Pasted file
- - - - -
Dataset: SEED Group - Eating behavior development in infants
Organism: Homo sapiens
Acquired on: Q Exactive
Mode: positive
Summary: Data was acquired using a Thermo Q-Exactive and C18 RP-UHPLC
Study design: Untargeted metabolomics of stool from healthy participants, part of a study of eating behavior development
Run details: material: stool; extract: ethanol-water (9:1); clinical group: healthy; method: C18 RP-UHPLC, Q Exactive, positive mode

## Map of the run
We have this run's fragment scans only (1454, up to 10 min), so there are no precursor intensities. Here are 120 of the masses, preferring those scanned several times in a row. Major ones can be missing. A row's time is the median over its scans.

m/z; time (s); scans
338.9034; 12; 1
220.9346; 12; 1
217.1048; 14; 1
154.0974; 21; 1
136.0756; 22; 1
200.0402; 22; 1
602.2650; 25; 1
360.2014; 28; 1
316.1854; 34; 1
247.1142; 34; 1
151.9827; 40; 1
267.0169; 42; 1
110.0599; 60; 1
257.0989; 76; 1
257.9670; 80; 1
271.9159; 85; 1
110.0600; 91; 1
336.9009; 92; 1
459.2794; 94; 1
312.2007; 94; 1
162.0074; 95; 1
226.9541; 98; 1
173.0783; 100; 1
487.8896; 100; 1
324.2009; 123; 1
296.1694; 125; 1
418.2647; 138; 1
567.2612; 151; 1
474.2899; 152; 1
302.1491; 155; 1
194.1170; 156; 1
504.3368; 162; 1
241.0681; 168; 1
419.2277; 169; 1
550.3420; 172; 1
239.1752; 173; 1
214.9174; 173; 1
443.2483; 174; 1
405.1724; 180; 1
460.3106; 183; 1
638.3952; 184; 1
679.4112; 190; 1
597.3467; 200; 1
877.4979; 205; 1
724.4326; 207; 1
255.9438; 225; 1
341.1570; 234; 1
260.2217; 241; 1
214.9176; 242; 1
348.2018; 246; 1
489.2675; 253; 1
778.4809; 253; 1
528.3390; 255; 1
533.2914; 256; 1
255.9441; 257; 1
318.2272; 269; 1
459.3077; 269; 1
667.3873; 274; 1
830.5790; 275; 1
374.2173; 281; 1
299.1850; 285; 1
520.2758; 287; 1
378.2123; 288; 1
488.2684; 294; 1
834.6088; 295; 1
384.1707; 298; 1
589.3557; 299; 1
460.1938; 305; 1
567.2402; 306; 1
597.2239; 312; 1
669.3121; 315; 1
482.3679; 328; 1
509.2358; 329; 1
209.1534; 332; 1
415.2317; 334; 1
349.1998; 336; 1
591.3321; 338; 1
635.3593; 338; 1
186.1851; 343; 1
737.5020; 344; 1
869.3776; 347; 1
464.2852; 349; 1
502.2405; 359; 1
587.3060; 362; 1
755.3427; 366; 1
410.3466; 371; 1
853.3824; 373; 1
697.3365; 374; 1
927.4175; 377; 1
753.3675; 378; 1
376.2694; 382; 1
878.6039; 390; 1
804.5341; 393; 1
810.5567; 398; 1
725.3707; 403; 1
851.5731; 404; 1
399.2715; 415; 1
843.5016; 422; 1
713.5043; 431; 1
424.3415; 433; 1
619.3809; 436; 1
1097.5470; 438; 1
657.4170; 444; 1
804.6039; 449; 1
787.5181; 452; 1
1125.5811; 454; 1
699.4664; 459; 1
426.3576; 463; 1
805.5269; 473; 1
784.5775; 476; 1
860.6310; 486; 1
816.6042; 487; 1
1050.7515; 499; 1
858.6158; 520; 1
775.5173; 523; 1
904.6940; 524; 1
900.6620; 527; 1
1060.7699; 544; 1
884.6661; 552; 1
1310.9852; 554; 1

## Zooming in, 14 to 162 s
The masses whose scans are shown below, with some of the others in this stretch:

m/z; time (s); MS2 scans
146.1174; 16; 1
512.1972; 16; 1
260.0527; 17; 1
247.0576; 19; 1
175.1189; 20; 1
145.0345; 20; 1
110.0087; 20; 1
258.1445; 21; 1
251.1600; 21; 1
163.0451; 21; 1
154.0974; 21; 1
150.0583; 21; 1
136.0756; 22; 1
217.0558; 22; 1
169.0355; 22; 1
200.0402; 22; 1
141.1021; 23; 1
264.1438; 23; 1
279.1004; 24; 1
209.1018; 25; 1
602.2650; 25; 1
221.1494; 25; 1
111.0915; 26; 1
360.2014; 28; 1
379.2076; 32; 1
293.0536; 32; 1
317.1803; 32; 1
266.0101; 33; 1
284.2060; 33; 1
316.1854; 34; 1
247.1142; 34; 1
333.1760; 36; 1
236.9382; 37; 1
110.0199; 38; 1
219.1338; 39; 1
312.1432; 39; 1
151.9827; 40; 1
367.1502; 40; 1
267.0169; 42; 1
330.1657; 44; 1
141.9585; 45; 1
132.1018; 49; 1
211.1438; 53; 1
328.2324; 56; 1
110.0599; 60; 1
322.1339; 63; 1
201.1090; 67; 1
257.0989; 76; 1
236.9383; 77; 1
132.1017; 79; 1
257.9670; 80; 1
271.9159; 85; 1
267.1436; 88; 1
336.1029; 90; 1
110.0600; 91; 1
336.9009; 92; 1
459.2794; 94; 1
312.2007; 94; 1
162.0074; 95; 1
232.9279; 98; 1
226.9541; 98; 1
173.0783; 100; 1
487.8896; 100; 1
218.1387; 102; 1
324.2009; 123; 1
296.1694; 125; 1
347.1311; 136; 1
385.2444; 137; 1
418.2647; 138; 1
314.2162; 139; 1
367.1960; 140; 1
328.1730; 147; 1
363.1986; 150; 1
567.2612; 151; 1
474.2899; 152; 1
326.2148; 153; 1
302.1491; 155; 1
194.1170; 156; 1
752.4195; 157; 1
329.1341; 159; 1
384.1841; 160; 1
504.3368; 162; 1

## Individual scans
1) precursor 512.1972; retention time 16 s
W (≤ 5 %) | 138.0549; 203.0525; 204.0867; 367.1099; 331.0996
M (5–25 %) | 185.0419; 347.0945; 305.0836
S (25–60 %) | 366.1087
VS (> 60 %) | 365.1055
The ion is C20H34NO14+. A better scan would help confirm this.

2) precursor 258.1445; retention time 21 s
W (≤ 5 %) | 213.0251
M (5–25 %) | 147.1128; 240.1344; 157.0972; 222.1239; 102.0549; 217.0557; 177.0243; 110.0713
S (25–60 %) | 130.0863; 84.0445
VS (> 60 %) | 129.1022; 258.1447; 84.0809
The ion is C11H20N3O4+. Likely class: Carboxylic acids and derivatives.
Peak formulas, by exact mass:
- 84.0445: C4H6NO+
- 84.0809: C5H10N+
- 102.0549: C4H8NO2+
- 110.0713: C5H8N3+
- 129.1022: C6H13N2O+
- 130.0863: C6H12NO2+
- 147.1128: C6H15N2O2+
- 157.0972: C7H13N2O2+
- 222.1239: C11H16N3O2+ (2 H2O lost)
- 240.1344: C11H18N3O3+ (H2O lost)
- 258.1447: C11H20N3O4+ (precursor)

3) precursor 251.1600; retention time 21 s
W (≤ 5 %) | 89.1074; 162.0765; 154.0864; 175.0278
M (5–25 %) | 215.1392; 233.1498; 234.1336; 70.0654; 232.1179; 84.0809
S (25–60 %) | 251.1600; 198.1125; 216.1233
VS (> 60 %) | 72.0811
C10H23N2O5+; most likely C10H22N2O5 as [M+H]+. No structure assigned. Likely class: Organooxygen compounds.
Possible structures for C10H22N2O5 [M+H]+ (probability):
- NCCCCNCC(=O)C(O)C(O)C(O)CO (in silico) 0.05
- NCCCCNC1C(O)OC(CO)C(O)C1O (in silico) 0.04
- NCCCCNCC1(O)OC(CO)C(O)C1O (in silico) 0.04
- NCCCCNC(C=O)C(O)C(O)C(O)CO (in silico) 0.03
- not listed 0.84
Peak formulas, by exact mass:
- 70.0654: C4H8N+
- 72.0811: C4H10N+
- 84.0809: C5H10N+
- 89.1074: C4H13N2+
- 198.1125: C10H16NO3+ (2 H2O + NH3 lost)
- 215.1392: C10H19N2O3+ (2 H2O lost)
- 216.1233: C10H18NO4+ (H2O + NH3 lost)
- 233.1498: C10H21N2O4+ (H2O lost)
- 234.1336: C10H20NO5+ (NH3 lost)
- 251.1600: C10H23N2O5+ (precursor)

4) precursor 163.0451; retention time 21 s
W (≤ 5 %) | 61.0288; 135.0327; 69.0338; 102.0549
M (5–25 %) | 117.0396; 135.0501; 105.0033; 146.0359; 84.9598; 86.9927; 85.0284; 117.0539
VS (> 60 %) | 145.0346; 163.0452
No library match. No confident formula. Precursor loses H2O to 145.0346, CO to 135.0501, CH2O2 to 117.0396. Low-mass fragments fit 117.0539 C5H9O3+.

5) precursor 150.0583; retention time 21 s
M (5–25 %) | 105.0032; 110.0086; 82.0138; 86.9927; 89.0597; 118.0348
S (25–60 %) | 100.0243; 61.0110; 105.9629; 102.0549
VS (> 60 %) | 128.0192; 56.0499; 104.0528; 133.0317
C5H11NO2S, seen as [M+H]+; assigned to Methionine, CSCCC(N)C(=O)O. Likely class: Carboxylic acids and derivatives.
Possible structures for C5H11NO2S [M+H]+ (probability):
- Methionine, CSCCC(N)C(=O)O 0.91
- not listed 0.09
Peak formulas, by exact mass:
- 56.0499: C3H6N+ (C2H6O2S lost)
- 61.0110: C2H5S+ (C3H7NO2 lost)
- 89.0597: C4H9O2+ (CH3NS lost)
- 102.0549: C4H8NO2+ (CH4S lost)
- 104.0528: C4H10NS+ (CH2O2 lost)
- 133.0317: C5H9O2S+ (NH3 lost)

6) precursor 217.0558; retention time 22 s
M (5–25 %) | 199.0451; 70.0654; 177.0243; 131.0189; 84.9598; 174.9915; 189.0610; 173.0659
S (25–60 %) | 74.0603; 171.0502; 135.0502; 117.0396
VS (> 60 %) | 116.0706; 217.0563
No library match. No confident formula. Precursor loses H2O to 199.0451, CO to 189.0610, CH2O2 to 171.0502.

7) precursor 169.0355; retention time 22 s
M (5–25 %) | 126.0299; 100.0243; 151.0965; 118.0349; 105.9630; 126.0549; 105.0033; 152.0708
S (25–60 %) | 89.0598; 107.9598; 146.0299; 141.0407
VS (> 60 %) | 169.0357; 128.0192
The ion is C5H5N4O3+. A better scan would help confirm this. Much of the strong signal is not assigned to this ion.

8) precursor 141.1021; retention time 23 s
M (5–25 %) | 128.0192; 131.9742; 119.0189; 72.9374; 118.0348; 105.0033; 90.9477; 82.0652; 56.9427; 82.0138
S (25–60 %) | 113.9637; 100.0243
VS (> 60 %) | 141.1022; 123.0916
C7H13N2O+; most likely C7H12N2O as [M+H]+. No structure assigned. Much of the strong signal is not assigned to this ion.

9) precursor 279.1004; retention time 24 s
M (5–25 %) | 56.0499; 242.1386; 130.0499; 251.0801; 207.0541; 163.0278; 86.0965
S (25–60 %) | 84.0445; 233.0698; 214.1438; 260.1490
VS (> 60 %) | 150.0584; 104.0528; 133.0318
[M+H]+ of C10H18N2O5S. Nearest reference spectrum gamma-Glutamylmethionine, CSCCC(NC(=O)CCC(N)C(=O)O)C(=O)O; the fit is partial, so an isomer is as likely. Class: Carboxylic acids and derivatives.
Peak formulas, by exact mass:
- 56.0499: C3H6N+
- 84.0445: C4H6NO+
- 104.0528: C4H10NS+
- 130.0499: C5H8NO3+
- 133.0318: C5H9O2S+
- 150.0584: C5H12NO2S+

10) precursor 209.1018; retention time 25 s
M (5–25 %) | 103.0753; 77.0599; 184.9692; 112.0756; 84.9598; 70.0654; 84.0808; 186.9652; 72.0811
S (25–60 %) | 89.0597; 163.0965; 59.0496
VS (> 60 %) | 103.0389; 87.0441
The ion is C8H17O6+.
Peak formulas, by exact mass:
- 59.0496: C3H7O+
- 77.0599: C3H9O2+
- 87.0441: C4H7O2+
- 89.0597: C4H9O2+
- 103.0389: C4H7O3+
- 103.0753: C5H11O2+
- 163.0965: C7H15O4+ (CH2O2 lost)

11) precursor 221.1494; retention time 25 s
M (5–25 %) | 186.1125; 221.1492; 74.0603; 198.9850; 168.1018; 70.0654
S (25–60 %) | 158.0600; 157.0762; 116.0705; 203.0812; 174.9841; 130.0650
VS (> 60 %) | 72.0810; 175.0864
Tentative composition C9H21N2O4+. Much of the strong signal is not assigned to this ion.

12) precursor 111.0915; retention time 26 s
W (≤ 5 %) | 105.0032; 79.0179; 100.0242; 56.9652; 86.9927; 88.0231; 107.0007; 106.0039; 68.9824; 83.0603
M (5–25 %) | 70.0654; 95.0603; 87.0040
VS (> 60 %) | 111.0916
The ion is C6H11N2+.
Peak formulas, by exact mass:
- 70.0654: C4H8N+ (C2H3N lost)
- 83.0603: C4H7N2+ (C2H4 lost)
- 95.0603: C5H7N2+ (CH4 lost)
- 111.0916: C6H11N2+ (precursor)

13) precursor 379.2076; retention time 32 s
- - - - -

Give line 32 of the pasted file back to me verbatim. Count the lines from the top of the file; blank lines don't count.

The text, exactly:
226.9541; 98; 1